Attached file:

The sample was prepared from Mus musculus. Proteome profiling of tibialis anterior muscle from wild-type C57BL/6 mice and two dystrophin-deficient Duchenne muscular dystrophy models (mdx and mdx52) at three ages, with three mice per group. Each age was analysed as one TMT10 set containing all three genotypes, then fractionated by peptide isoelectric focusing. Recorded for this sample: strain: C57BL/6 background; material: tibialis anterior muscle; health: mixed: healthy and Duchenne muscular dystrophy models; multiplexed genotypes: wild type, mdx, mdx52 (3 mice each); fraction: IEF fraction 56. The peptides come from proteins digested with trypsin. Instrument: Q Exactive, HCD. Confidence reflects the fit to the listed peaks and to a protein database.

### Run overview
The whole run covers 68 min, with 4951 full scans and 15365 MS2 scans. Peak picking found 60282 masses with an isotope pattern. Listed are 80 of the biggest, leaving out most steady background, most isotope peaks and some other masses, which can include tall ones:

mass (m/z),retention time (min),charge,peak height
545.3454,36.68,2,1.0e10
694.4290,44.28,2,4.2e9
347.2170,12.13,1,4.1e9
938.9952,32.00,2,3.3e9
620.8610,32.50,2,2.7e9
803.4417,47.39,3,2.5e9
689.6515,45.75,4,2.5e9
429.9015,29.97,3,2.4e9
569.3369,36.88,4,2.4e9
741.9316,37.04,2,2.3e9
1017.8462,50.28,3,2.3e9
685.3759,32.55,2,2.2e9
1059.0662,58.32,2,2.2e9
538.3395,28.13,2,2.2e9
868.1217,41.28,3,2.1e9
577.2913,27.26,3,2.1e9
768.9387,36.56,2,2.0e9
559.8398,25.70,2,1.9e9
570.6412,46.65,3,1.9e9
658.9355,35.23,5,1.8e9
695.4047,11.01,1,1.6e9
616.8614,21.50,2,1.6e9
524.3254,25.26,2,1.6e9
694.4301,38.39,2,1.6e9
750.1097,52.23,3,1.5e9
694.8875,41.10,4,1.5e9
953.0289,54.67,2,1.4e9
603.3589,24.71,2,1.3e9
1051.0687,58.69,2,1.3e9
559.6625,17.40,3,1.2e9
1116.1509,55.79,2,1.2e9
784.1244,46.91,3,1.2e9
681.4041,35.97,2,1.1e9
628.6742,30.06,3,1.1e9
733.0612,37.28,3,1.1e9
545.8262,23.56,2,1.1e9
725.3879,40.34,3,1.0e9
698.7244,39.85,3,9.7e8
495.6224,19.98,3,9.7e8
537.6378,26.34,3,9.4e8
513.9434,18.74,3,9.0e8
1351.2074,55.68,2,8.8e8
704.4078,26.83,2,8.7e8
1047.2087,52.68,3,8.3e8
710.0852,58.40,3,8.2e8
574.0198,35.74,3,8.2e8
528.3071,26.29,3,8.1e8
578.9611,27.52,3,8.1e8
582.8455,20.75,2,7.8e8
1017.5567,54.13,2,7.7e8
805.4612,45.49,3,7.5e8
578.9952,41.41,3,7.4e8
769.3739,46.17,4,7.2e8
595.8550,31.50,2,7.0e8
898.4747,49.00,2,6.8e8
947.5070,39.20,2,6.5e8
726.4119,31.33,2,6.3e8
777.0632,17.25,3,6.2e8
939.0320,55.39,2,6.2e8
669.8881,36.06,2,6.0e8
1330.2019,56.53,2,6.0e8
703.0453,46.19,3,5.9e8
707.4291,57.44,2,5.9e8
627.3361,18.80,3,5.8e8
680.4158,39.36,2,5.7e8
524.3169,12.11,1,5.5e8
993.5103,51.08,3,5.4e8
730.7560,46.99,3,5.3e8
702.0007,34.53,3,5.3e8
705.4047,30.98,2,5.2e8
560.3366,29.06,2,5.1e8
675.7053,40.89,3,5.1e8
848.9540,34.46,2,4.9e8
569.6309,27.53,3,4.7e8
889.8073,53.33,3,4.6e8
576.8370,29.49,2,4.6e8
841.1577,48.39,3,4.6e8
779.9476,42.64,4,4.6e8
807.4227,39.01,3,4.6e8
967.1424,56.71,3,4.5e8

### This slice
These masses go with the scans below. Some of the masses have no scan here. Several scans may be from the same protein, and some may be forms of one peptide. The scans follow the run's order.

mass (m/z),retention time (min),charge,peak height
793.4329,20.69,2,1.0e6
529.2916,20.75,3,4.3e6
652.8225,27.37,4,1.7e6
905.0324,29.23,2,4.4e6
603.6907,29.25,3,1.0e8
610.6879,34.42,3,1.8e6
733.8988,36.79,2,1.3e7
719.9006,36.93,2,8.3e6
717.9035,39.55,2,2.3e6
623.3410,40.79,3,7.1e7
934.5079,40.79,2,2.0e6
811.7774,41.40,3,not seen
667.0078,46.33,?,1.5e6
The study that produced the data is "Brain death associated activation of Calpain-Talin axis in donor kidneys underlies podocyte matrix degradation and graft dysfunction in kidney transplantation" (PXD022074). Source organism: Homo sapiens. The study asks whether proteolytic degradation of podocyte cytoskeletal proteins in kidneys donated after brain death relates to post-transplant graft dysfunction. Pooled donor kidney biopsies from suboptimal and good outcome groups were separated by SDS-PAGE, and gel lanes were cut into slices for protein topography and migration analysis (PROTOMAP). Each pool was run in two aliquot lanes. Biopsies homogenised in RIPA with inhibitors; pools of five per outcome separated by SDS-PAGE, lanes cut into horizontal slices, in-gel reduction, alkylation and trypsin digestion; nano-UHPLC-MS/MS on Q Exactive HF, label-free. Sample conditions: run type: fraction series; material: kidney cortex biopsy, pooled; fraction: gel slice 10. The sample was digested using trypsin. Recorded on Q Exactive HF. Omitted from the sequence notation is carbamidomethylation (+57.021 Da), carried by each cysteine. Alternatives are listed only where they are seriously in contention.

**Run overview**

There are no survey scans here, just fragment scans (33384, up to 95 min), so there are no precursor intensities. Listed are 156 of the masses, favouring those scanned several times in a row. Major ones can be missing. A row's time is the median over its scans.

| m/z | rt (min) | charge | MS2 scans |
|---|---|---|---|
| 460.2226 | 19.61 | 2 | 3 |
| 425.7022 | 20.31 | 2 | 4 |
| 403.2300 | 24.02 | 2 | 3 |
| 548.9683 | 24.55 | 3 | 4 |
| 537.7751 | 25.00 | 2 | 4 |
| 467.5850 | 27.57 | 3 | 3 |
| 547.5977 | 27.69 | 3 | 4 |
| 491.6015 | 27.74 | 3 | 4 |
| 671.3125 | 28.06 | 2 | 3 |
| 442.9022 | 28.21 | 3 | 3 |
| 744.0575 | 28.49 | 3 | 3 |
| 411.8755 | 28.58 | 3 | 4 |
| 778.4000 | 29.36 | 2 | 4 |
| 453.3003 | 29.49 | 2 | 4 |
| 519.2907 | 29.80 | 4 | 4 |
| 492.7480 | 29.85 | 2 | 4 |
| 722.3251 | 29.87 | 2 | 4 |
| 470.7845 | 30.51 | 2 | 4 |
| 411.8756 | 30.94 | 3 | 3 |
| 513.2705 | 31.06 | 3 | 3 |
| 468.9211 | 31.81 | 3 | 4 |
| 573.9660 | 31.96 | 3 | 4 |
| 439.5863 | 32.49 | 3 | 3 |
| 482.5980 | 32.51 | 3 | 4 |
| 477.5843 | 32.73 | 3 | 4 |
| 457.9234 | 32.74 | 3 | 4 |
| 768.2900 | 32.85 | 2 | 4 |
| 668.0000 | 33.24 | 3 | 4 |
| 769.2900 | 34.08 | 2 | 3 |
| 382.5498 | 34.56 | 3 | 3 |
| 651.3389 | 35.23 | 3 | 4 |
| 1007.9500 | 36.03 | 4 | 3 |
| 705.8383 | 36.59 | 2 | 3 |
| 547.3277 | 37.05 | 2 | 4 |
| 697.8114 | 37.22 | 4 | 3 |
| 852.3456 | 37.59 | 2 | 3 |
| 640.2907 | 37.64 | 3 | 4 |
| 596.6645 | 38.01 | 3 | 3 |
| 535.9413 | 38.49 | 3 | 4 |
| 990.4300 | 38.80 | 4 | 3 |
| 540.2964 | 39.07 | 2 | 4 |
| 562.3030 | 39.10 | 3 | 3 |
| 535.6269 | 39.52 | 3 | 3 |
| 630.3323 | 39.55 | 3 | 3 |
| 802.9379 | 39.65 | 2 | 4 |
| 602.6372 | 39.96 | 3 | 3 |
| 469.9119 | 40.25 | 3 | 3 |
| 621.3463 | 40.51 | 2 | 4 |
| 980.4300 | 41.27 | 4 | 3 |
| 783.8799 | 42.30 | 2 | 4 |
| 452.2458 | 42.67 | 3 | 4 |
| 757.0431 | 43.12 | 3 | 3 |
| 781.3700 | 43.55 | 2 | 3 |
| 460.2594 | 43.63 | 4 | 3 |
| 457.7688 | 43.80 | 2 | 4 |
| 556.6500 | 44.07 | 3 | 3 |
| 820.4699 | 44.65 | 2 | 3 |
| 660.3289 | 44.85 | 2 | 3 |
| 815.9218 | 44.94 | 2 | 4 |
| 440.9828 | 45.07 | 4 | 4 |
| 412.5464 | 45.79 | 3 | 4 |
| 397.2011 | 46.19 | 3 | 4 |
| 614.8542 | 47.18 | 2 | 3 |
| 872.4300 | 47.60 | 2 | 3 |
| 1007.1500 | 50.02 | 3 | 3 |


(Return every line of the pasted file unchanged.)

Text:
The sample was prepared from Mus musculus. Proteome profiling of tibialis anterior muscle from wild-type C57BL/6 mice and two dystrophin-deficient Duchenne muscular dystrophy models (mdx and mdx52) at three ages, with three mice per group. Each age was analysed as one TMT10 set containing all three genotypes, then fractionated by peptide isoelectric focusing. Recorded for this sample: strain: C57BL/6 background; material: tibialis anterior muscle; health: mixed: healthy and Duchenne muscular dystrophy models; multiplexed genotypes: wild type, mdx, mdx52 (3 mice each); fraction: IEF fraction 56. The peptides come from proteins digested with trypsin. Instrument: Q Exactive, HCD. Confidence reflects the fit to the listed peaks and to a protein database.

### Run overview
The whole run covers 68 min, with 4951 full scans and 15365 MS2 scans. Peak picking found 60282 masses with an isotope pattern. Listed are 80 of the biggest, leaving out most steady background, most isotope peaks and some other masses, which can include tall ones:

mass (m/z),retention time (min),charge,peak height
545.3454,36.68,2,1.0e10
694.4290,44.28,2,4.2e9
347.2170,12.13,1,4.1e9
938.9952,32.00,2,3.3e9
620.8610,32.50,2,2.7e9
803.4417,47.39,3,2.5e9
689.6515,45.75,4,2.5e9
429.9015,29.97,3,2.4e9
569.3369,36.88,4,2.4e9
741.9316,37.04,2,2.3e9
1017.8462,50.28,3,2.3e9
685.3759,32.55,2,2.2e9
1059.0662,58.32,2,2.2e9
538.3395,28.13,2,2.2e9
868.1217,41.28,3,2.1e9
577.2913,27.26,3,2.1e9
768.9387,36.56,2,2.0e9
559.8398,25.70,2,1.9e9
570.6412,46.65,3,1.9e9
658.9355,35.23,5,1.8e9
695.4047,11.01,1,1.6e9
616.8614,21.50,2,1.6e9
524.3254,25.26,2,1.6e9
694.4301,38.39,2,1.6e9
750.1097,52.23,3,1.5e9
694.8875,41.10,4,1.5e9
953.0289,54.67,2,1.4e9
603.3589,24.71,2,1.3e9
1051.0687,58.69,2,1.3e9
559.6625,17.40,3,1.2e9
1116.1509,55.79,2,1.2e9
784.1244,46.91,3,1.2e9
681.4041,35.97,2,1.1e9
628.6742,30.06,3,1.1e9
733.0612,37.28,3,1.1e9
545.8262,23.56,2,1.1e9
725.3879,40.34,3,1.0e9
698.7244,39.85,3,9.7e8
495.6224,19.98,3,9.7e8
537.6378,26.34,3,9.4e8
513.9434,18.74,3,9.0e8
1351.2074,55.68,2,8.8e8
704.4078,26.83,2,8.7e8
1047.2087,52.68,3,8.3e8
710.0852,58.40,3,8.2e8
574.0198,35.74,3,8.2e8
528.3071,26.29,3,8.1e8
578.9611,27.52,3,8.1e8
582.8455,20.75,2,7.8e8
1017.5567,54.13,2,7.7e8
805.4612,45.49,3,7.5e8
578.9952,41.41,3,7.4e8
769.3739,46.17,4,7.2e8
595.8550,31.50,2,7.0e8
898.4747,49.00,2,6.8e8
947.5070,39.20,2,6.5e8
726.4119,31.33,2,6.3e8
777.0632,17.25,3,6.2e8
939.0320,55.39,2,6.2e8
669.8881,36.06,2,6.0e8
1330.2019,56.53,2,6.0e8
703.0453,46.19,3,5.9e8
707.4291,57.44,2,5.9e8
627.3361,18.80,3,5.8e8
680.4158,39.36,2,5.7e8
524.3169,12.11,1,5.5e8
993.5103,51.08,3,5.4e8
730.7560,46.99,3,5.3e8
702.0007,34.53,3,5.3e8
705.4047,30.98,2,5.2e8
560.3366,29.06,2,5.1e8
675.7053,40.89,3,5.1e8
848.9540,34.46,2,4.9e8
569.6309,27.53,3,4.7e8
889.8073,53.33,3,4.6e8
576.8370,29.49,2,4.6e8
841.1577,48.39,3,4.6e8
779.9476,42.64,4,4.6e8
807.4227,39.01,3,4.6e8
967.1424,56.71,3,4.5e8

### This slice
These masses go with the scans below. Some of the masses have no scan here. Several scans may be from the same protein, and some may be forms of one peptide. The scans follow the run's order.

mass (m/z),retention time (min),charge,peak height
793.4329,20.69,2,1.0e6
529.2916,20.75,3,4.3e6
652.8225,27.37,4,1.7e6
905.0324,29.23,2,4.4e6
603.6907,29.25,3,1.0e8
610.6879,34.42,3,1.8e6
733.8988,36.79,2,1.3e7
719.9006,36.93,2,8.3e6
717.9035,39.55,2,2.3e6
623.3410,40.79,3,7.1e7
934.5079,40.79,2,2.0e6
811.7774,41.40,3,not seen
667.0078,46.33,?,1.5e6
The study that produced the data is "Brain death associated activation of Calpain-Talin axis in donor kidneys underlies podocyte matrix degradation and graft dysfunction in kidney transplantation" (PXD022074). Source organism: Homo sapiens. The study asks whether proteolytic degradation of podocyte cytoskeletal proteins in kidneys donated after brain death relates to post-transplant graft dysfunction. Pooled donor kidney biopsies from suboptimal and good outcome groups were separated by SDS-PAGE, and gel lanes were cut into slices for protein topography and migration analysis (PROTOMAP). Each pool was run in two aliquot lanes. Biopsies homogenised in RIPA with inhibitors; pools of five per outcome separated by SDS-PAGE, lanes cut into horizontal slices, in-gel reduction, alkylation and trypsin digestion; nano-UHPLC-MS/MS on Q Exactive HF, label-free. Sample conditions: run type: fraction series; material: kidney cortex biopsy, pooled; fraction: gel slice 10. The sample was digested using trypsin. Recorded on Q Exactive HF. Omitted from the sequence notation is carbamidomethylation (+57.021 Da), carried by each cysteine. Alternatives are listed only where they are seriously in contention.

**Run overview**

There are no survey scans here, just fragment scans (33384, up to 95 min), so there are no precursor intensities. Listed are 156 of the masses, favouring those scanned several times in a row. Major ones can be missing. A row's time is the median over its scans.

| m/z | rt (min) | charge | MS2 scans |
|---|---|---|---|
| 460.2226 | 19.61 | 2 | 3 |
| 425.7022 | 20.31 | 2 | 4 |
| 403.2300 | 24.02 | 2 | 3 |
| 548.9683 | 24.55 | 3 | 4 |
| 537.7751 | 25.00 | 2 | 4 |
| 467.5850 | 27.57 | 3 | 3 |
| 547.5977 | 27.69 | 3 | 4 |
| 491.6015 | 27.74 | 3 | 4 |
| 671.3125 | 28.06 | 2 | 3 |
| 442.9022 | 28.21 | 3 | 3 |
| 744.0575 | 28.49 | 3 | 3 |
| 411.8755 | 28.58 | 3 | 4 |
| 778.4000 | 29.36 | 2 | 4 |
| 453.3003 | 29.49 | 2 | 4 |
| 519.2907 | 29.80 | 4 | 4 |
| 492.7480 | 29.85 | 2 | 4 |
| 722.3251 | 29.87 | 2 | 4 |
| 470.7845 | 30.51 | 2 | 4 |
| 411.8756 | 30.94 | 3 | 3 |
| 513.2705 | 31.06 | 3 | 3 |
| 468.9211 | 31.81 | 3 | 4 |
| 573.9660 | 31.96 | 3 | 4 |
| 439.5863 | 32.49 | 3 | 3 |
| 482.5980 | 32.51 | 3 | 4 |
| 477.5843 | 32.73 | 3 | 4 |
| 457.9234 | 32.74 | 3 | 4 |
| 768.2900 | 32.85 | 2 | 4 |
| 668.0000 | 33.24 | 3 | 4 |
| 769.2900 | 34.08 | 2 | 3 |
| 382.5498 | 34.56 | 3 | 3 |
| 651.3389 | 35.23 | 3 | 4 |
| 1007.9500 | 36.03 | 4 | 3 |
| 705.8383 | 36.59 | 2 | 3 |
| 547.3277 | 37.05 | 2 | 4 |
| 697.8114 | 37.22 | 4 | 3 |
| 852.3456 | 37.59 | 2 | 3 |
| 640.2907 | 37.64 | 3 | 4 |
| 596.6645 | 38.01 | 3 | 3 |
| 535.9413 | 38.49 | 3 | 4 |
| 990.4300 | 38.80 | 4 | 3 |
| 540.2964 | 39.07 | 2 | 4 |
| 562.3030 | 39.10 | 3 | 3 |
| 535.6269 | 39.52 | 3 | 3 |
| 630.3323 | 39.55 | 3 | 3 |
| 802.9379 | 39.65 | 2 | 4 |
| 602.6372 | 39.96 | 3 | 3 |
| 469.9119 | 40.25 | 3 | 3 |
| 621.3463 | 40.51 | 2 | 4 |
| 980.4300 | 41.27 | 4 | 3 |
| 783.8799 | 42.30 | 2 | 4 |
| 452.2458 | 42.67 | 3 | 4 |
| 757.0431 | 43.12 | 3 | 3 |
| 781.3700 | 43.55 | 2 | 3 |
| 460.2594 | 43.63 | 4 | 3 |
| 457.7688 | 43.80 | 2 | 4 |
| 556.6500 | 44.07 | 3 | 3 |
| 820.4699 | 44.65 | 2 | 3 |
| 660.3289 | 44.85 | 2 | 3 |
| 815.9218 | 44.94 | 2 | 4 |
| 440.9828 | 45.07 | 4 | 4 |
| 412.5464 | 45.79 | 3 | 4 |
| 397.2011 | 46.19 | 3 | 4 |
| 614.8542 | 47.18 | 2 | 3 |
| 872.4300 | 47.60 | 2 | 3 |
| 1007.1500 | 50.02 | 3 | 3 |